Pedregon's stock soars in bid to supplant Force as champion Points leader seeks third win in Mopar Mile-High Nationals DENVER, Colo. (July 18-20) -- Since last he visited Bandimere Speedway, site of this week's 24th annual Mopar Mile-High ...
Pedregon's stock soars in bid to supplant Force as champion
Points leader seeks third win in Mopar Mile-High Nationals
DENVER, Colo. (July 18-20) -- Since last he visited Bandimere Speedway, site of this week's 24th annual Mopar Mile-High Nationals, Tony Pedregon's drag racing stock has soared higher than the Rocky Mountains which loom just west of this, the most scenic stop on the 23-race POWERade tour.
After racing the last seven years in the shadow of the sport's most prolific winner, boss and teammate John Force, Pedregon this season has come into his own at the wheel of a Castrol SYNTEC Ford Mustang that unquestionably is the dominant Funny Car in the NHRA's POWERade series.
Three weeks ago, in fact, the 38-year-old Californian Pedregon completed a full year of racing without suffering a single first round loss.
That's a remarkable streak -- 23 races without a first round loss -- one which began with a runner-up finish in last year's Mile-High Nationals.
"It has been quite a ride," acknowledged the Funny Car points leader, "but, hopefully, it's not over yet. We still have some business to do."
Indeed, there's half a season (11 races) remaining in the Chino Hills, Calif., resident's bid to become the Pedregon family's second world champion after older brother Cruz (who won five of the season's final six races to beat Force for the 1992 title).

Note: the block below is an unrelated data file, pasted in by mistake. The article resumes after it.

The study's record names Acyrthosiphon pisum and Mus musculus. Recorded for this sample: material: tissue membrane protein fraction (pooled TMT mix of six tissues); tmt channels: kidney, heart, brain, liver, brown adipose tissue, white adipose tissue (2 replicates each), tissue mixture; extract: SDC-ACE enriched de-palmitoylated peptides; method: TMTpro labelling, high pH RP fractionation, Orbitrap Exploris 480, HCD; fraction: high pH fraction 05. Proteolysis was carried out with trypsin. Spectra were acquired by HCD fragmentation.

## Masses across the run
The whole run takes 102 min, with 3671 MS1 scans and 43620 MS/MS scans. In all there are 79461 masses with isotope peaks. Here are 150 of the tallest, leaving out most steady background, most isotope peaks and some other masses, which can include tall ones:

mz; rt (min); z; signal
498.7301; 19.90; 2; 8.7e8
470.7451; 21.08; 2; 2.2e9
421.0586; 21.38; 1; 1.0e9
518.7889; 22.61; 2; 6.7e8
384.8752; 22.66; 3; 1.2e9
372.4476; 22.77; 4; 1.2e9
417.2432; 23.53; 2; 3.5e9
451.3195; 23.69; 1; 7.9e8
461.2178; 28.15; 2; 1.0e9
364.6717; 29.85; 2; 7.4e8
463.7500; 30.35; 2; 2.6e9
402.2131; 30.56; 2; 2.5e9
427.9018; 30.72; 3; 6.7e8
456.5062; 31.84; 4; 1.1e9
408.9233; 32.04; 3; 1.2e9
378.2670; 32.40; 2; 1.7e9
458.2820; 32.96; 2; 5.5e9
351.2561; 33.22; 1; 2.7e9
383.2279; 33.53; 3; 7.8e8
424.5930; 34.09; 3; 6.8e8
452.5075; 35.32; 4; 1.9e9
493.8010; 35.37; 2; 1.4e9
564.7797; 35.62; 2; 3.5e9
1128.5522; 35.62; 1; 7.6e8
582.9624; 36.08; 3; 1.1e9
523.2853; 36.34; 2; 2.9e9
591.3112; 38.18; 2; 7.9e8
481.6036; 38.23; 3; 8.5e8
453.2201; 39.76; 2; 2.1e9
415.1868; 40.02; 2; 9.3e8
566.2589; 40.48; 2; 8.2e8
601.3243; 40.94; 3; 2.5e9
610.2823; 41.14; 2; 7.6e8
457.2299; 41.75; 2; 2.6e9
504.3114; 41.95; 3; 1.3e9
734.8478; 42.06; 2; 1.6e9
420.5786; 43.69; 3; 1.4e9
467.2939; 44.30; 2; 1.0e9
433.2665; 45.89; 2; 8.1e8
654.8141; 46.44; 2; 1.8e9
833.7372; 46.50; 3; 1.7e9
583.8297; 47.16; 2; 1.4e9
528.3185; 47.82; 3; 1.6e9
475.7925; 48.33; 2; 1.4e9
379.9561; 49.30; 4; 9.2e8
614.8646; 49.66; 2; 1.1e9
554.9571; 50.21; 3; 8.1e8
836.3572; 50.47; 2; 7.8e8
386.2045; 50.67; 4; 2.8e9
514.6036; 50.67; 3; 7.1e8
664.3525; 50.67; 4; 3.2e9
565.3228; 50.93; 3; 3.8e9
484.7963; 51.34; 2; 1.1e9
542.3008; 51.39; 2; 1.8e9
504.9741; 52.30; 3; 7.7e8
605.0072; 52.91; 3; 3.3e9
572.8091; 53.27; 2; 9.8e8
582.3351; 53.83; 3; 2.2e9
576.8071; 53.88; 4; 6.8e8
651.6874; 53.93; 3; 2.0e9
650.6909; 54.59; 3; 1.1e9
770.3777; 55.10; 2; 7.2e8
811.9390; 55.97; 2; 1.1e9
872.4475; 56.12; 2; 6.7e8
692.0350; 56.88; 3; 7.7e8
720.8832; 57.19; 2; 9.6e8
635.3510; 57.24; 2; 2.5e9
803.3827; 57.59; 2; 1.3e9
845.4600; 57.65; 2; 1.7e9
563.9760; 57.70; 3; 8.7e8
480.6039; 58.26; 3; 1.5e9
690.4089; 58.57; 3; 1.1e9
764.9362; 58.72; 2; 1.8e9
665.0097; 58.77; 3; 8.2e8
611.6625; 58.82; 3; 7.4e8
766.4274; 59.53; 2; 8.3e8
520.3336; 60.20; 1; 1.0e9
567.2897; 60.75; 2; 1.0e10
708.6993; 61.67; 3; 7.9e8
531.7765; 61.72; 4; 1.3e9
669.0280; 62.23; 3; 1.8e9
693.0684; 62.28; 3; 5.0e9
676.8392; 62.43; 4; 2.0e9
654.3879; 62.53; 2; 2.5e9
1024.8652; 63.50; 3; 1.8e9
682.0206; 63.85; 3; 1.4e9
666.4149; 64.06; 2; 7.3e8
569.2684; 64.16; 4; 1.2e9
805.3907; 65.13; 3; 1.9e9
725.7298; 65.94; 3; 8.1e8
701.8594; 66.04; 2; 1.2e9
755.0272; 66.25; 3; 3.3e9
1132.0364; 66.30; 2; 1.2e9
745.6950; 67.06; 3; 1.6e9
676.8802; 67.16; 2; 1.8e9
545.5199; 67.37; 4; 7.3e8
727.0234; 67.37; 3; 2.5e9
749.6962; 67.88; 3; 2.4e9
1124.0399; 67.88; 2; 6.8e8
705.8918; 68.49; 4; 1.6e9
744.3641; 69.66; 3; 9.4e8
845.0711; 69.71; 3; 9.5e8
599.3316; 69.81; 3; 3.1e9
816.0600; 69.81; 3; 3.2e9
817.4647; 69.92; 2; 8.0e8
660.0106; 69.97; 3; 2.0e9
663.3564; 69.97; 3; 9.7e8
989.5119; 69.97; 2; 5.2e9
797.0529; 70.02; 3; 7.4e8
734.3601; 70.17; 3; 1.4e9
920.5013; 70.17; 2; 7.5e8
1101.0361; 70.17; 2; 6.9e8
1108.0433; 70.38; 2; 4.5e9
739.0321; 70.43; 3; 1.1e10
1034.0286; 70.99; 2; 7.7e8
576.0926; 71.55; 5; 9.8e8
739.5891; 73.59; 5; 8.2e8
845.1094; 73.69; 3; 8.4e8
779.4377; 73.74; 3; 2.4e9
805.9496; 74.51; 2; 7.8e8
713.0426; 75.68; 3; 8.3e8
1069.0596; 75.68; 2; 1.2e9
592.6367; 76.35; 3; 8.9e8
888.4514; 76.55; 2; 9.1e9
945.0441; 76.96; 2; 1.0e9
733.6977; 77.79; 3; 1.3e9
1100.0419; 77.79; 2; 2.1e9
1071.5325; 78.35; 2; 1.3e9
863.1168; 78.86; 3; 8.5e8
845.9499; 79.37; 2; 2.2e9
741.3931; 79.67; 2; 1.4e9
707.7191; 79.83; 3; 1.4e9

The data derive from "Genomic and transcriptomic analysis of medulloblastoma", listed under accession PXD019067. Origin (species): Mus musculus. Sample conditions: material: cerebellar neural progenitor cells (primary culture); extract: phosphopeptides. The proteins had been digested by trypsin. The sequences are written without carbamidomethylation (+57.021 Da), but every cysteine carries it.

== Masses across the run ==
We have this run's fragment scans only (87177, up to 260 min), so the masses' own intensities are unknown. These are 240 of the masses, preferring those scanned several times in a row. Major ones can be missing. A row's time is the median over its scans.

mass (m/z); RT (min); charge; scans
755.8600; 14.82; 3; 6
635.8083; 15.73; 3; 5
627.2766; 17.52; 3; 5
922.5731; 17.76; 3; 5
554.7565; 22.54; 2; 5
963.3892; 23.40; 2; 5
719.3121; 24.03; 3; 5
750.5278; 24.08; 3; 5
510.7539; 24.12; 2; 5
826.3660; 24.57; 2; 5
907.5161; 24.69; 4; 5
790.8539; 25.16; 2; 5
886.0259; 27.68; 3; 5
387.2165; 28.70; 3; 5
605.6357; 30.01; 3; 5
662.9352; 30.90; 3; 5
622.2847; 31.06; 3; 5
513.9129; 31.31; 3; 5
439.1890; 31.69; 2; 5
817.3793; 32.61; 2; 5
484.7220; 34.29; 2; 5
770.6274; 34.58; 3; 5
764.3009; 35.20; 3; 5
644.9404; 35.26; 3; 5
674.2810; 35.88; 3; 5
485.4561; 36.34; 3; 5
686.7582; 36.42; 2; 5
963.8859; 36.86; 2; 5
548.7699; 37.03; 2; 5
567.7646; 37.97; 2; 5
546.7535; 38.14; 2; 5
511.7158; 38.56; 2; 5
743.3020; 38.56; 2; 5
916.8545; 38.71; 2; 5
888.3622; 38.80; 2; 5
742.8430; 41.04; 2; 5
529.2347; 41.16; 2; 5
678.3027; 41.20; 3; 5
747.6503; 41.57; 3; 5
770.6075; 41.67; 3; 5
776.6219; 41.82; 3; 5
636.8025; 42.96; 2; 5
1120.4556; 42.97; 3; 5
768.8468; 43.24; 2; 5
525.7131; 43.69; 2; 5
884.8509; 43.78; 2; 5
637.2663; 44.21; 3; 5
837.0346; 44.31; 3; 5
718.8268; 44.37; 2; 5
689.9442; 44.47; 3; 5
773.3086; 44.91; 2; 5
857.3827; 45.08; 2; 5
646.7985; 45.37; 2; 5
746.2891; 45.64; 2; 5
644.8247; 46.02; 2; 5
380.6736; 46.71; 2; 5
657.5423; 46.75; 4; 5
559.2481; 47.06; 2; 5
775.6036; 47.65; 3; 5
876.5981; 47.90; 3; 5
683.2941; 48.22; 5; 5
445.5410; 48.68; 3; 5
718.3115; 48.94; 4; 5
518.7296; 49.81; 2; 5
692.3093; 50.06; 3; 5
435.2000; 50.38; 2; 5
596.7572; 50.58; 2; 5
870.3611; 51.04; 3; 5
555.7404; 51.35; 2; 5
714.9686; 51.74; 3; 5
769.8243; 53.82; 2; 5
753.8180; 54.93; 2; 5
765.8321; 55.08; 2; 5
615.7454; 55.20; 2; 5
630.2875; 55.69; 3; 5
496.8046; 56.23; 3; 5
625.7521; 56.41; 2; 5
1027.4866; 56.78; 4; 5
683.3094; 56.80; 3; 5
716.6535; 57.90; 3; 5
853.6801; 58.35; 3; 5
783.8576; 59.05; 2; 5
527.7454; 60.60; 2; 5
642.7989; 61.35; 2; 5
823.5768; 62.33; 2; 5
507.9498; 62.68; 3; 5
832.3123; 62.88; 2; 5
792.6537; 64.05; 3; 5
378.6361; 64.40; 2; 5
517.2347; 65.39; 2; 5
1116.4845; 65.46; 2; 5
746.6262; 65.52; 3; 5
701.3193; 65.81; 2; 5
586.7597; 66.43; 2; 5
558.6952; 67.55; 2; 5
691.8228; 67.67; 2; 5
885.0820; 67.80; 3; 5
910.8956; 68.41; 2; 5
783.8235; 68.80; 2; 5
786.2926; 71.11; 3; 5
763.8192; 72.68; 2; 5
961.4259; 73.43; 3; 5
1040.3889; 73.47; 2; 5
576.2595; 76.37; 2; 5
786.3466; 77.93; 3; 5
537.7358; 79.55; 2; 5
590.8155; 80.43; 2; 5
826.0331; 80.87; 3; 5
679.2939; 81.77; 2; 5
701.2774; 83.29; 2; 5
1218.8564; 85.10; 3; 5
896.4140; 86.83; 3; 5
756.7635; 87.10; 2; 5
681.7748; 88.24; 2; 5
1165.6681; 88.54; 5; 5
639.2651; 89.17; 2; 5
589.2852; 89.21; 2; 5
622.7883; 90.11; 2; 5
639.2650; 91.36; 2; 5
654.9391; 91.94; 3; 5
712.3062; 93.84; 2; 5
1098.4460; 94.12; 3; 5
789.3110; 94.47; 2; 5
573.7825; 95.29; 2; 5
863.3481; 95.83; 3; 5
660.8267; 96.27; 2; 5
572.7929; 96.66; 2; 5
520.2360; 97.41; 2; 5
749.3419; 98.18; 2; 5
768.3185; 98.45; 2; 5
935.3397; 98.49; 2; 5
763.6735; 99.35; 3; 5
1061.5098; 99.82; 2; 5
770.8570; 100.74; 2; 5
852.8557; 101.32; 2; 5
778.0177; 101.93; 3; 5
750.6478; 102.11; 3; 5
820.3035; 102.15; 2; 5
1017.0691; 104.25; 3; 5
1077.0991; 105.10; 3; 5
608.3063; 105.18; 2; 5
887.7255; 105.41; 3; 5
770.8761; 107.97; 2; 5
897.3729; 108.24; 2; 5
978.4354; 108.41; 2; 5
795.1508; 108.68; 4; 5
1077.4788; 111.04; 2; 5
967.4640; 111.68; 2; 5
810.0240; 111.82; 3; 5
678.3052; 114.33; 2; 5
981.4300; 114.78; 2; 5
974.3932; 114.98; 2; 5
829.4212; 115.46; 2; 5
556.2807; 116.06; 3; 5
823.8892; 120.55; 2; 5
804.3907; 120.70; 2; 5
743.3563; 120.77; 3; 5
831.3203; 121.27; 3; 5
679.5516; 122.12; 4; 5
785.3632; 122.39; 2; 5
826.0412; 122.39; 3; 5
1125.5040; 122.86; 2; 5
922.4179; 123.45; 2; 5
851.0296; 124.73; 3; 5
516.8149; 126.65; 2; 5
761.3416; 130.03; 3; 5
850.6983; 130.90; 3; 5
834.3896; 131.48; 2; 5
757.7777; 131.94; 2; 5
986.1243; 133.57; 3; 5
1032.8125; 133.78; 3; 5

"It all really started at Denver," Pedregon said. "That's the first time we ran this car. It's a different chassis (McKinney Corporation) than we had run before the first car I've had that was built specifically for me and it just seemed to fit with the rest of the package."
A week after finishing second to Del Worsham, Pedregon won at Seattle, Wash. And he's been winning ever since 10 times in the last 22 races; six times this season.
Indeed, it was largely because of Pedregon's success that Force opted to make a chassis change this season, commissioning a couple of McKinney chassis even after winning 106 times in cars built by Steve Plueger.
"There was nothing wrong with the Plueger car, obviously," Pedregon said, "because we won 15 races with it and John won 12 championships, but this car just seems to work better with the way John Medlen and Dickie (Venables) run our car."
In fact, Pedregon has gone to the finals in half the races contested since he last raced at Bandimere and has started almost half of them from the No. 1 qualifying position (11).
All of that will mean little, however, if he doesn't win the championship. After all, he's been close before, losing last years title by a mere 78 points after finishing second three other times since coming on board with John Force Racing in 1996.
"I think we learned some things last year. I know I did as a driver," Pedregon said. "We had finished second to John before, but every other time, it wasn't even close. We were second my first year and I think John was 600 points ahead of us. But last year we actually raced for the championship and I think that gave us a lot of confidence and enabled us to carry a lot of momentum into this season."
Nevertheless, Pedregon isn't quite ready to claim the title.
"I think what happens on the Western Swing (races at Denver, Seattle and Sonoma, Calif., on successive weekends) will go a long way toward deciding who's really going to be in contention. There are an awful lot of good teams out there and we know none of them are conceding the championship.
"We'll just stick to our game plan qualify first, then take whatever the racetrack gives you no more and no less. That's what you have to remember at Denver. You can't run 4.70s here. You have to accept that and just go as quick as conditions allow."
Simple as it is, that's a plan that could deliver a championship.